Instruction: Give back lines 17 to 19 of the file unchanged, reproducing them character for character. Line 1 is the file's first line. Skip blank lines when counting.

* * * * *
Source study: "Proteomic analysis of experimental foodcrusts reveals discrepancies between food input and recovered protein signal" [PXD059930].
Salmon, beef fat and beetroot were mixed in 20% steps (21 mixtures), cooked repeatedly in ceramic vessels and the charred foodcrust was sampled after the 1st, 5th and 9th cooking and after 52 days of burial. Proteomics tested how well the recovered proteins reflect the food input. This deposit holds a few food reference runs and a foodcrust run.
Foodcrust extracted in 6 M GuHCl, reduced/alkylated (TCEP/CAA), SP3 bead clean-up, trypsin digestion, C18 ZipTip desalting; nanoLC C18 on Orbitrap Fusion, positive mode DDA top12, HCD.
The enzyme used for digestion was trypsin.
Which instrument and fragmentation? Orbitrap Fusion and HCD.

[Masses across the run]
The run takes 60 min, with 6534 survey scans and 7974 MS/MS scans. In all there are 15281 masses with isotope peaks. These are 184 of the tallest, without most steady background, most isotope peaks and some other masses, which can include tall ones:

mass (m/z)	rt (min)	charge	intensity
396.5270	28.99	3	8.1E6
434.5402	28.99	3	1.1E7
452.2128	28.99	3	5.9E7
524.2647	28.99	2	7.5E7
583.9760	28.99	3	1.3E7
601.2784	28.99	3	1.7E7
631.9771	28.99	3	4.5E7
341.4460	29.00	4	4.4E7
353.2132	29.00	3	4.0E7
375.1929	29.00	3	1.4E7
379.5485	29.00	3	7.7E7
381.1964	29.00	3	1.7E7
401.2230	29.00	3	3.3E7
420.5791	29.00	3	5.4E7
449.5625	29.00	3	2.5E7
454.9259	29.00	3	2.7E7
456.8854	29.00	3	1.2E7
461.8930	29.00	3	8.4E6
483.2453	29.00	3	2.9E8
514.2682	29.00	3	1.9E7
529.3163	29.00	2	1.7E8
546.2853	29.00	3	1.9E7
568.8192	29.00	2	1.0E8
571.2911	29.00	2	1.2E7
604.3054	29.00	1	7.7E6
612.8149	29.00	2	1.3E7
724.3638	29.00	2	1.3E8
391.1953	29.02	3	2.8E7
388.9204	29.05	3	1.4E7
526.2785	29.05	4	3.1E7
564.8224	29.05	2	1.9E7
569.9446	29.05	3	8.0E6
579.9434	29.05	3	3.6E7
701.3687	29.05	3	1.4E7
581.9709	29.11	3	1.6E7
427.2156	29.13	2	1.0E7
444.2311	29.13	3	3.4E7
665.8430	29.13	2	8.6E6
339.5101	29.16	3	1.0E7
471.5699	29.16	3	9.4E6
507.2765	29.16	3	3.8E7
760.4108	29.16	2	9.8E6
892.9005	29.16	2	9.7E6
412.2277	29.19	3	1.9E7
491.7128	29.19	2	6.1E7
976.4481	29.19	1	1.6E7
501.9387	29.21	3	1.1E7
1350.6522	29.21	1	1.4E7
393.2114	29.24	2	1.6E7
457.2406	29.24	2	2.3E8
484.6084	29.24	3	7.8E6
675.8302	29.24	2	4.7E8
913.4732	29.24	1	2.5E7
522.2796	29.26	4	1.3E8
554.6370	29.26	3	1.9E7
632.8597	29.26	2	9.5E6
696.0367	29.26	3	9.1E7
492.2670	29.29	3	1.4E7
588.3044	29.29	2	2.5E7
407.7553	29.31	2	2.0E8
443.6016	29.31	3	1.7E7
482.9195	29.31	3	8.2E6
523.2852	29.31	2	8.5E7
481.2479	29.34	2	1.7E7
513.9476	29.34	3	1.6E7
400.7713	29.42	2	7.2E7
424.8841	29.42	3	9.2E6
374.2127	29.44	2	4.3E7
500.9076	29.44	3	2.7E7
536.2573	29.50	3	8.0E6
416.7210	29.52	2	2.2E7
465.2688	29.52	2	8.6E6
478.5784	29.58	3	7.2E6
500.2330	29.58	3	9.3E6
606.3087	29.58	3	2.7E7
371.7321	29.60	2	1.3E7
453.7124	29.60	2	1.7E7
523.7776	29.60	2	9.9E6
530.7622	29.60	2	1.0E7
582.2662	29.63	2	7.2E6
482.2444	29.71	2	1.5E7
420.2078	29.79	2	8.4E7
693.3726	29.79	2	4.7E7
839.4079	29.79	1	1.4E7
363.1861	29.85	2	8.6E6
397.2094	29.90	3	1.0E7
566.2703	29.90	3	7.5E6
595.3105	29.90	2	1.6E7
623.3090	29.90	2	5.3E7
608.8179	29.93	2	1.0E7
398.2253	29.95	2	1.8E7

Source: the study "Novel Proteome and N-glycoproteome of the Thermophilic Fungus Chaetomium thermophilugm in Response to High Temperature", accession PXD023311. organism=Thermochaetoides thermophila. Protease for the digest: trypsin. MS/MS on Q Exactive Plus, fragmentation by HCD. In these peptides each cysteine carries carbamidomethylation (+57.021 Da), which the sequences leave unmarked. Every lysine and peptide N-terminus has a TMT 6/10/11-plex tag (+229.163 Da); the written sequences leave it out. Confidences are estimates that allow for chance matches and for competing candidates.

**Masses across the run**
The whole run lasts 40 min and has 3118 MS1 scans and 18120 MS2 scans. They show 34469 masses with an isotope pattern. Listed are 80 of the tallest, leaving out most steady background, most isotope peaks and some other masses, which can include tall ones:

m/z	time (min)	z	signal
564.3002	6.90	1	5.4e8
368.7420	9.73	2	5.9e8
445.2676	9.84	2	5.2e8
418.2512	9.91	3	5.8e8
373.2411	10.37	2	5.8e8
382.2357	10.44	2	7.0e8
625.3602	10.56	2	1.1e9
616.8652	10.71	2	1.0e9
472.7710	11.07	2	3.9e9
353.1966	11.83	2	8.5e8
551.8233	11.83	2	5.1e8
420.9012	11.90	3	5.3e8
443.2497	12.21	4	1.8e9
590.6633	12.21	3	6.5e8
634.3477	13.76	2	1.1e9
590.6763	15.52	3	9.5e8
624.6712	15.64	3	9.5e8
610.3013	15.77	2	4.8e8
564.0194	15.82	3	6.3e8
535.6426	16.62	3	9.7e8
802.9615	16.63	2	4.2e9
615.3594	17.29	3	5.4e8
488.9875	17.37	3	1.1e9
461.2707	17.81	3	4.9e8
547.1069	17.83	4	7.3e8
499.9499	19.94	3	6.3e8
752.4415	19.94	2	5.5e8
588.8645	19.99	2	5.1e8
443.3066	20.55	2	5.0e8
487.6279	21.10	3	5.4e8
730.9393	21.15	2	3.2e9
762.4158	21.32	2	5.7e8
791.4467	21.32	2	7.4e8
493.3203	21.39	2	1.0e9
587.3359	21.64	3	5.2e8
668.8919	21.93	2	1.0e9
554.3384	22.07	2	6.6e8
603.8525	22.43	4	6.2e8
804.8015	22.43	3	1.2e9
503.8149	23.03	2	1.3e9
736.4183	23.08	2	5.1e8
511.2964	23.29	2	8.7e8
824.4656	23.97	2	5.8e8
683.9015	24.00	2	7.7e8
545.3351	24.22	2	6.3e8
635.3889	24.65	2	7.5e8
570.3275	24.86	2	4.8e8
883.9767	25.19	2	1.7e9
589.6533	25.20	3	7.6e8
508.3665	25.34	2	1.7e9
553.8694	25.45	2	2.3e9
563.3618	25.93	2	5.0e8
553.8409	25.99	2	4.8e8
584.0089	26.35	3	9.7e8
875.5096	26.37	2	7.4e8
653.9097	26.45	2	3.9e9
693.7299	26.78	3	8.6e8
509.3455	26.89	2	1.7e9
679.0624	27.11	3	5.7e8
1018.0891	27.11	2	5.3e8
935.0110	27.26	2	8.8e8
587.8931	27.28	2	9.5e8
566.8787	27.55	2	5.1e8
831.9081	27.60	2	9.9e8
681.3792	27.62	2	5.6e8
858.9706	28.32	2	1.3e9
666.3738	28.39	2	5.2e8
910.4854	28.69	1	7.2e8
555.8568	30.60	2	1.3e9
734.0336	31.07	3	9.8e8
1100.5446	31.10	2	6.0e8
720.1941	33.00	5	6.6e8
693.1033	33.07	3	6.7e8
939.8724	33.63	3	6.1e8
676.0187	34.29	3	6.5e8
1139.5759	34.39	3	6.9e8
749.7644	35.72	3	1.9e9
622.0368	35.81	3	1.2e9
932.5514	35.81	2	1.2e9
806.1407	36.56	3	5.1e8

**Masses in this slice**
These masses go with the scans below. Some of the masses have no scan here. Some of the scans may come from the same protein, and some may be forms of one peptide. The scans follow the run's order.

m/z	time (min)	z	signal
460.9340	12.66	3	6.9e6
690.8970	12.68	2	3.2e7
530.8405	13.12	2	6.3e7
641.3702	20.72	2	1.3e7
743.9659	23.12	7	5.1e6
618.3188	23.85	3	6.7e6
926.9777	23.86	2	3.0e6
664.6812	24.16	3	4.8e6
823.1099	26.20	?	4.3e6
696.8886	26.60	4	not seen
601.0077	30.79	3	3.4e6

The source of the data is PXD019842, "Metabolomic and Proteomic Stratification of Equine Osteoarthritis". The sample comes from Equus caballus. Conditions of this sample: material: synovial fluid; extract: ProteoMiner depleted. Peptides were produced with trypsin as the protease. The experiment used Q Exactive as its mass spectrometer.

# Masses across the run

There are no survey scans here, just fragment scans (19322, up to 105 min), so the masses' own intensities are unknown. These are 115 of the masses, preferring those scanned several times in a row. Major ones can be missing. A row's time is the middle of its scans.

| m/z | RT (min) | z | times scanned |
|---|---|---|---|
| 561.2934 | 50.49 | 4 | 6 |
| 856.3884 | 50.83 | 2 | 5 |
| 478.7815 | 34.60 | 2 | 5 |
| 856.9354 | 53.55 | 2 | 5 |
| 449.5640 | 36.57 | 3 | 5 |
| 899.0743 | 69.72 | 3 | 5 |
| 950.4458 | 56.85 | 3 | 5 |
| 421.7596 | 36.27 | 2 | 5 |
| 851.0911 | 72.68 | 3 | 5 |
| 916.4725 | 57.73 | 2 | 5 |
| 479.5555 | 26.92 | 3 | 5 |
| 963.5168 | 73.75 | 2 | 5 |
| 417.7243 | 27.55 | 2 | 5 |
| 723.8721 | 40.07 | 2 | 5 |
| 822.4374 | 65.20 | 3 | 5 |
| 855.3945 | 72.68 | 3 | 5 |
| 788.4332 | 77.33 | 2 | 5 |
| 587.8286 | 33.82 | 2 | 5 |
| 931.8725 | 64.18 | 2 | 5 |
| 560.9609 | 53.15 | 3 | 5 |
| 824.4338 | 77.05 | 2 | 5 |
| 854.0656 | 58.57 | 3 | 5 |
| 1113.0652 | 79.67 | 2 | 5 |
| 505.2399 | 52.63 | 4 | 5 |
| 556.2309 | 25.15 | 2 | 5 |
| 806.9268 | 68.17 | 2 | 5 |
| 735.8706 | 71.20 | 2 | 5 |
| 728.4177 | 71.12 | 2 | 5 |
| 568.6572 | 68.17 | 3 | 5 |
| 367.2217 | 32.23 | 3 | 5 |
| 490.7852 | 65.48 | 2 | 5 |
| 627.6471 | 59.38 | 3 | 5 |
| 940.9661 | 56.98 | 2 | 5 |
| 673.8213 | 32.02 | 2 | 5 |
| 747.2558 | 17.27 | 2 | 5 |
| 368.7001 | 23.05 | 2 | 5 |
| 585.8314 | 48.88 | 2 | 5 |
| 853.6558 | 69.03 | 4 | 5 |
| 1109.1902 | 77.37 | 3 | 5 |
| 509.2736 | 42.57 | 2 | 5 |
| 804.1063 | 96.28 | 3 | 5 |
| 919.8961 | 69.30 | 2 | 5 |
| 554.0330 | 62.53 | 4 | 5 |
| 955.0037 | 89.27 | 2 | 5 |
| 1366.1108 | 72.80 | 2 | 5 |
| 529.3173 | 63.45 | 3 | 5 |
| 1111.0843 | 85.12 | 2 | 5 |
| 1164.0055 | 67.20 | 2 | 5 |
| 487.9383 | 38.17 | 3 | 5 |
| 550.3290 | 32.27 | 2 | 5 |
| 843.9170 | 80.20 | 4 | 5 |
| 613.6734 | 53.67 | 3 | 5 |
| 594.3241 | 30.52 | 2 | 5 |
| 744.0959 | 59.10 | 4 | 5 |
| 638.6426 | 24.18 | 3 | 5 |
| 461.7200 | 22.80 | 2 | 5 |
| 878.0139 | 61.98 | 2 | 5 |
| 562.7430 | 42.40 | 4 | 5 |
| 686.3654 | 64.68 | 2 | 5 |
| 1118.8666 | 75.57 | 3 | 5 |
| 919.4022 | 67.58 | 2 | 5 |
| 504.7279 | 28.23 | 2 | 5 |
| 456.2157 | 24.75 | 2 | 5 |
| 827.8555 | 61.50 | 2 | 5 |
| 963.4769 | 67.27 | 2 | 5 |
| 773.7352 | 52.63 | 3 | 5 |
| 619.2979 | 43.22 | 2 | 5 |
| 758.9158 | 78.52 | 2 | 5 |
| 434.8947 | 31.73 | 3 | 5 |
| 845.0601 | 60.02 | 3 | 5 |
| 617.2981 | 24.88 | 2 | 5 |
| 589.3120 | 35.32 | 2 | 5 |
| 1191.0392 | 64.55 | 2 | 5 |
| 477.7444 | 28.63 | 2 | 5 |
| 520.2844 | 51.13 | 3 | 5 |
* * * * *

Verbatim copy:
353.2132	29.00	3	4.0E7
375.1929	29.00	3	1.4E7
379.5485	29.00	3	7.7E7